[Children] have special need of knowledge as a resource to make sense of new things. Those who are deprived of knowledge of certain attitudes or forms of behavior and, therefore, prevented from thinking about why they might be harmful, are the ones most likely to take such attitudes or commit such acts. To deprive children of the opportunity to read about confusing or painful matters like those that they might actually be experiencing will either make literature irrelevant to them or else leave them feeling they are alone in their thoughts or experiences. ([emphasis added] 102-3)This is pretty much the thesis of this blog, that to deprive people (and especially children and teens) of the option of reading books that highlight certain attitudes and beliefs (possibly contradictory to their own) is not helpful, but more harmful in the long run. I understand that parents are only trying to protect their children, in most circumstances. As Reimer and Nodelman say,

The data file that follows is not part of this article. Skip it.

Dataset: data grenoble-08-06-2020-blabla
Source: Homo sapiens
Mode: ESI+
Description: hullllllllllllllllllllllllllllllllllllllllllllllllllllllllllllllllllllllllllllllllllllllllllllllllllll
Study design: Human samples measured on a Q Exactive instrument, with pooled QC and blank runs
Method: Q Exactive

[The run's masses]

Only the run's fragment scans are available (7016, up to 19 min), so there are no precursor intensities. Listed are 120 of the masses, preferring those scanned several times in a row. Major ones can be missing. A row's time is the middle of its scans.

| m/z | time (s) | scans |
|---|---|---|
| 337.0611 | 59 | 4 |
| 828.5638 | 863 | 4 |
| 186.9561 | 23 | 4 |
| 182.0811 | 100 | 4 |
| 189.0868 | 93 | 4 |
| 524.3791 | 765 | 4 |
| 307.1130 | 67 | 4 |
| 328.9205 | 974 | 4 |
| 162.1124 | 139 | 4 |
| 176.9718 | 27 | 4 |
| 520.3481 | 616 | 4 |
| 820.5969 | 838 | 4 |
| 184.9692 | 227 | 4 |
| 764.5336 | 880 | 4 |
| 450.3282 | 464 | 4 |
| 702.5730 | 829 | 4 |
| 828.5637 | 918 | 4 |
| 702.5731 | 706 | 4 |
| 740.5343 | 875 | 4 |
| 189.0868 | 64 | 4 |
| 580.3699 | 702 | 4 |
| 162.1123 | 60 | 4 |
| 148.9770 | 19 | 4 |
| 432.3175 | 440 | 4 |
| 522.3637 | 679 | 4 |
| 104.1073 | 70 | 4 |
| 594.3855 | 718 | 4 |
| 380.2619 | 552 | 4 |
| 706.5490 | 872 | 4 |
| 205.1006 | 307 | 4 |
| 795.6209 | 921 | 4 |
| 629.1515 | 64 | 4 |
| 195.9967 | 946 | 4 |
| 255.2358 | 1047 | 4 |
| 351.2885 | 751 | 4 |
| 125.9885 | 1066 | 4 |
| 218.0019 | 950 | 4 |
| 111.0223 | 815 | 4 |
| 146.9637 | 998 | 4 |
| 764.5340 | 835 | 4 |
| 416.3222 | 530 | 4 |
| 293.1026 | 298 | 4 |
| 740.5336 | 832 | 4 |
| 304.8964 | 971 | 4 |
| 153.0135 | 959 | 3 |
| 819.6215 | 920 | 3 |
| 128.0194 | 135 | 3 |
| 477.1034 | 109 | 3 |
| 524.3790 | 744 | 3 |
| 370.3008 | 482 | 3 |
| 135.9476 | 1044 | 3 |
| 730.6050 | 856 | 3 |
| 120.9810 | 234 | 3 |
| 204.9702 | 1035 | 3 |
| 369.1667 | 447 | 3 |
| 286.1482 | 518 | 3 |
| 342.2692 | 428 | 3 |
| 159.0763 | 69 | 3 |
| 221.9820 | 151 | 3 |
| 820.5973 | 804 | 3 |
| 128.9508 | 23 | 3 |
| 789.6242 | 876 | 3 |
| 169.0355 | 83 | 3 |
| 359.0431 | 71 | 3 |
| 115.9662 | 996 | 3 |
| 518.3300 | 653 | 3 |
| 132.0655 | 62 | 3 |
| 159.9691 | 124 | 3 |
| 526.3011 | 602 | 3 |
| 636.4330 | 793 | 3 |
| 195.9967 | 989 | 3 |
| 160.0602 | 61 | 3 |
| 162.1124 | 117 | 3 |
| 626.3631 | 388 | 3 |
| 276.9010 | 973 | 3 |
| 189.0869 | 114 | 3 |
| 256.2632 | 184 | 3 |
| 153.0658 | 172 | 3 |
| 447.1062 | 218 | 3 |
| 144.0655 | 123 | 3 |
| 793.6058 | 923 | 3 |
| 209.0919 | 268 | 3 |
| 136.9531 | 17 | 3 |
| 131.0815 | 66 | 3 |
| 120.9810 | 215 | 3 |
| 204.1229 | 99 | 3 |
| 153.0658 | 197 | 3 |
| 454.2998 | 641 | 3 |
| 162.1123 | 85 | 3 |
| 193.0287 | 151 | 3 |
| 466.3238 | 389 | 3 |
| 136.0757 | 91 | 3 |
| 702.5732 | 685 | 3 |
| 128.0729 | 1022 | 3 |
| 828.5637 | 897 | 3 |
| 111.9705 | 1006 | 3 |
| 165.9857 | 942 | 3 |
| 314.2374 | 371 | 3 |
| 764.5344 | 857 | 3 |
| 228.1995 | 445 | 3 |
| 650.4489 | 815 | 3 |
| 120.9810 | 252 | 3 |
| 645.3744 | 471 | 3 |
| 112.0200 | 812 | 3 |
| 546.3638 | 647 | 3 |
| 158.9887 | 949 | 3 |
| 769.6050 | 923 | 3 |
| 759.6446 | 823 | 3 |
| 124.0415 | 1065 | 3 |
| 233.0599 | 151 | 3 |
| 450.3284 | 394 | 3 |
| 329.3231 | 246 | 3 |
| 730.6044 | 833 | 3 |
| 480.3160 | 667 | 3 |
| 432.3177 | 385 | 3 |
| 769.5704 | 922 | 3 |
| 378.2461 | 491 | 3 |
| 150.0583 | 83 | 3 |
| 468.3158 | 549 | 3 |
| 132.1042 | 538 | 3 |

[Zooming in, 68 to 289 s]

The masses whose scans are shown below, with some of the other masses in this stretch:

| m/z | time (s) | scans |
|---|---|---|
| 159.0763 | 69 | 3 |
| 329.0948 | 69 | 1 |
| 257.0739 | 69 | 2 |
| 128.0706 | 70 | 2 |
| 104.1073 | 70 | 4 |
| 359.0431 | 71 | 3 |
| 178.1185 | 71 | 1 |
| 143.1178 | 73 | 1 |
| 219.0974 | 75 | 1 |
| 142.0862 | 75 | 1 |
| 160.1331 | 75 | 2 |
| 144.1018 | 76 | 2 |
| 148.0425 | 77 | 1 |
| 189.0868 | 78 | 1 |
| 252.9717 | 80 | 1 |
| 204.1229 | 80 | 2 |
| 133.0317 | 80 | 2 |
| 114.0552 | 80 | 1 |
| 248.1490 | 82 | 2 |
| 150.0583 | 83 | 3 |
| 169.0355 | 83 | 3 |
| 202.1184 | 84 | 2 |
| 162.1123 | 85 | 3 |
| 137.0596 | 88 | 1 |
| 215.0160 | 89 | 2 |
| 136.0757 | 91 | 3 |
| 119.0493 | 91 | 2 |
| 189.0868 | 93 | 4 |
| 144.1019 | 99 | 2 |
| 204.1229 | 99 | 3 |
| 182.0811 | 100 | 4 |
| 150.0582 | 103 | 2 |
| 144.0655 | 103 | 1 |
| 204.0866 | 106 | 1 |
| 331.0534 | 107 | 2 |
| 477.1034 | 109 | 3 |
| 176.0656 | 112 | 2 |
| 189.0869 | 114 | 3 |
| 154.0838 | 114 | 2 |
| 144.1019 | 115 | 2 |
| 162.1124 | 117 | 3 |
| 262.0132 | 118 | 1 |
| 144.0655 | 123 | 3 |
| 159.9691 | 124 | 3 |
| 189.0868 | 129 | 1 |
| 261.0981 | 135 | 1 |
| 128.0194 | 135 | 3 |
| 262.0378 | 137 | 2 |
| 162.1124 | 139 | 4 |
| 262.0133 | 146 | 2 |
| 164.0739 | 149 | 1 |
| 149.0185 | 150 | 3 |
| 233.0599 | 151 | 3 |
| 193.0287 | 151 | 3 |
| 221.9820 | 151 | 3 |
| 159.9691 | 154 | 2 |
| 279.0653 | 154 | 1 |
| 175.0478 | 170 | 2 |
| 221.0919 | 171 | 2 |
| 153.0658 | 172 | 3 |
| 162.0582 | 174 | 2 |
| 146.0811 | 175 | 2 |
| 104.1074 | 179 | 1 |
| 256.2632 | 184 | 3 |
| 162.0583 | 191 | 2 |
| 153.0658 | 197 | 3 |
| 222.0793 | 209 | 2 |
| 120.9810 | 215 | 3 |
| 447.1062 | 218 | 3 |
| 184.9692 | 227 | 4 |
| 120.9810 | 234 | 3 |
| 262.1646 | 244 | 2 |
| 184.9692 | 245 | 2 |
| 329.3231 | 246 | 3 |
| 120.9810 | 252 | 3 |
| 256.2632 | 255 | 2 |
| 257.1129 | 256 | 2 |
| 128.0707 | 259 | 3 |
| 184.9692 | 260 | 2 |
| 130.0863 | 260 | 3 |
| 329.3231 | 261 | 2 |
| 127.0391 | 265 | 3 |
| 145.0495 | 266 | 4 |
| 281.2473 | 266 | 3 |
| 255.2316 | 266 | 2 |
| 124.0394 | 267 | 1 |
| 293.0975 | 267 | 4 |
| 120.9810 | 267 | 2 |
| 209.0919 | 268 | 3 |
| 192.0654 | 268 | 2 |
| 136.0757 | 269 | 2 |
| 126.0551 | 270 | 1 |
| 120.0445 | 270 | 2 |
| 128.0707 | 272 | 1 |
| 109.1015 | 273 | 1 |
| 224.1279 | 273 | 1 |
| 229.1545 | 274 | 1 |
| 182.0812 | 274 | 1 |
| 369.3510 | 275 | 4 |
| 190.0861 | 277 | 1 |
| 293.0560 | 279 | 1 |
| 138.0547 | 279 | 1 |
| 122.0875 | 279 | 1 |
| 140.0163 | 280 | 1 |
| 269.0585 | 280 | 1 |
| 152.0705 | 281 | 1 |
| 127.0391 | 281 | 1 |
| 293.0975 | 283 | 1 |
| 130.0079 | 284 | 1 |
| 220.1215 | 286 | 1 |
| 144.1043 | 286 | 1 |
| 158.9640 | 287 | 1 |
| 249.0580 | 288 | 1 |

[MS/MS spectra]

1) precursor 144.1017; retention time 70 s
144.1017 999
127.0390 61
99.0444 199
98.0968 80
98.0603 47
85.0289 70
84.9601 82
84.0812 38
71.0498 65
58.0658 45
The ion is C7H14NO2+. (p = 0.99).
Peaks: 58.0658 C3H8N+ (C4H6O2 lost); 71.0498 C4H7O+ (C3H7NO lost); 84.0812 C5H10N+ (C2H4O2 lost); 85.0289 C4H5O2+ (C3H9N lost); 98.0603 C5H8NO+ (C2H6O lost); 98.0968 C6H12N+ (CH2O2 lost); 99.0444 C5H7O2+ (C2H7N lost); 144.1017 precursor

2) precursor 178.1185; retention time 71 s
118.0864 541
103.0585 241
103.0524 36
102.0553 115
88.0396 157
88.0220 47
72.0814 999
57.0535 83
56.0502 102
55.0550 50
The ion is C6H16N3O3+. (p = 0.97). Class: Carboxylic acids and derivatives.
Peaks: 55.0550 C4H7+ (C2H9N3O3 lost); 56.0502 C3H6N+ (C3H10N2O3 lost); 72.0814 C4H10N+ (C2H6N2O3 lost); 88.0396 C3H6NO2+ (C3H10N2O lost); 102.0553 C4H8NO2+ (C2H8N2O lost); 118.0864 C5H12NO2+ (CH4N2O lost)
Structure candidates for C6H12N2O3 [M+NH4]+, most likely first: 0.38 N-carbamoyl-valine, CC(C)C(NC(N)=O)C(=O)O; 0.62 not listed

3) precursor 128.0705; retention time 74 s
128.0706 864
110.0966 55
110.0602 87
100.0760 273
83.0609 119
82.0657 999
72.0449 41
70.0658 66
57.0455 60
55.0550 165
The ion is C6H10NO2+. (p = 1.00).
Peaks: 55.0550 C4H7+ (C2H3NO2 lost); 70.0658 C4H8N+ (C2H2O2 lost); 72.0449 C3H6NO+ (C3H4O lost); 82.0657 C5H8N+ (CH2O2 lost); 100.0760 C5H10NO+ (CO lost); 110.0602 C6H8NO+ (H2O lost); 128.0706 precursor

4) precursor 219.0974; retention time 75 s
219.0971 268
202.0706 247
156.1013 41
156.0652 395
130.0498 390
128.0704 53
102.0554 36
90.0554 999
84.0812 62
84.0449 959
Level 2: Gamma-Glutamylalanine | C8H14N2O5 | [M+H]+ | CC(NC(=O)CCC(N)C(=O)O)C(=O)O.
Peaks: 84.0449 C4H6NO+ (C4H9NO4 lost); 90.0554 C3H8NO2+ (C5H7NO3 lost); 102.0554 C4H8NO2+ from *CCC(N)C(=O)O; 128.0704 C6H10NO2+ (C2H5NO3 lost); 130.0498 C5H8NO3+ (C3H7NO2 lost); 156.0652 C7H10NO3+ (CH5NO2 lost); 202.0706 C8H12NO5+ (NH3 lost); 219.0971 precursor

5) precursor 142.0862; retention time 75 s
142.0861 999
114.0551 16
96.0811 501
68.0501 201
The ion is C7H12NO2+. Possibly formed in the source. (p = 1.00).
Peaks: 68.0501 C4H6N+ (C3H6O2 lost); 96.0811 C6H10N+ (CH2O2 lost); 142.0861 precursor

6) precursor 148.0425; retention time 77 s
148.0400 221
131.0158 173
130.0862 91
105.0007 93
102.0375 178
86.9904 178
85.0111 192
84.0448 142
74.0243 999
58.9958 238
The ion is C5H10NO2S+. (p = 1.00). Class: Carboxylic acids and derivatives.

"In trying to protect children, however, these adults may well be doing more harm than good" (102).
"It also deprives adults of the opportunity to discuss these matters with children, and to share their own attitudes with them. Without such discussions, adults might actually diminish their control over children rather than increase it" (103).
Thanks for listening.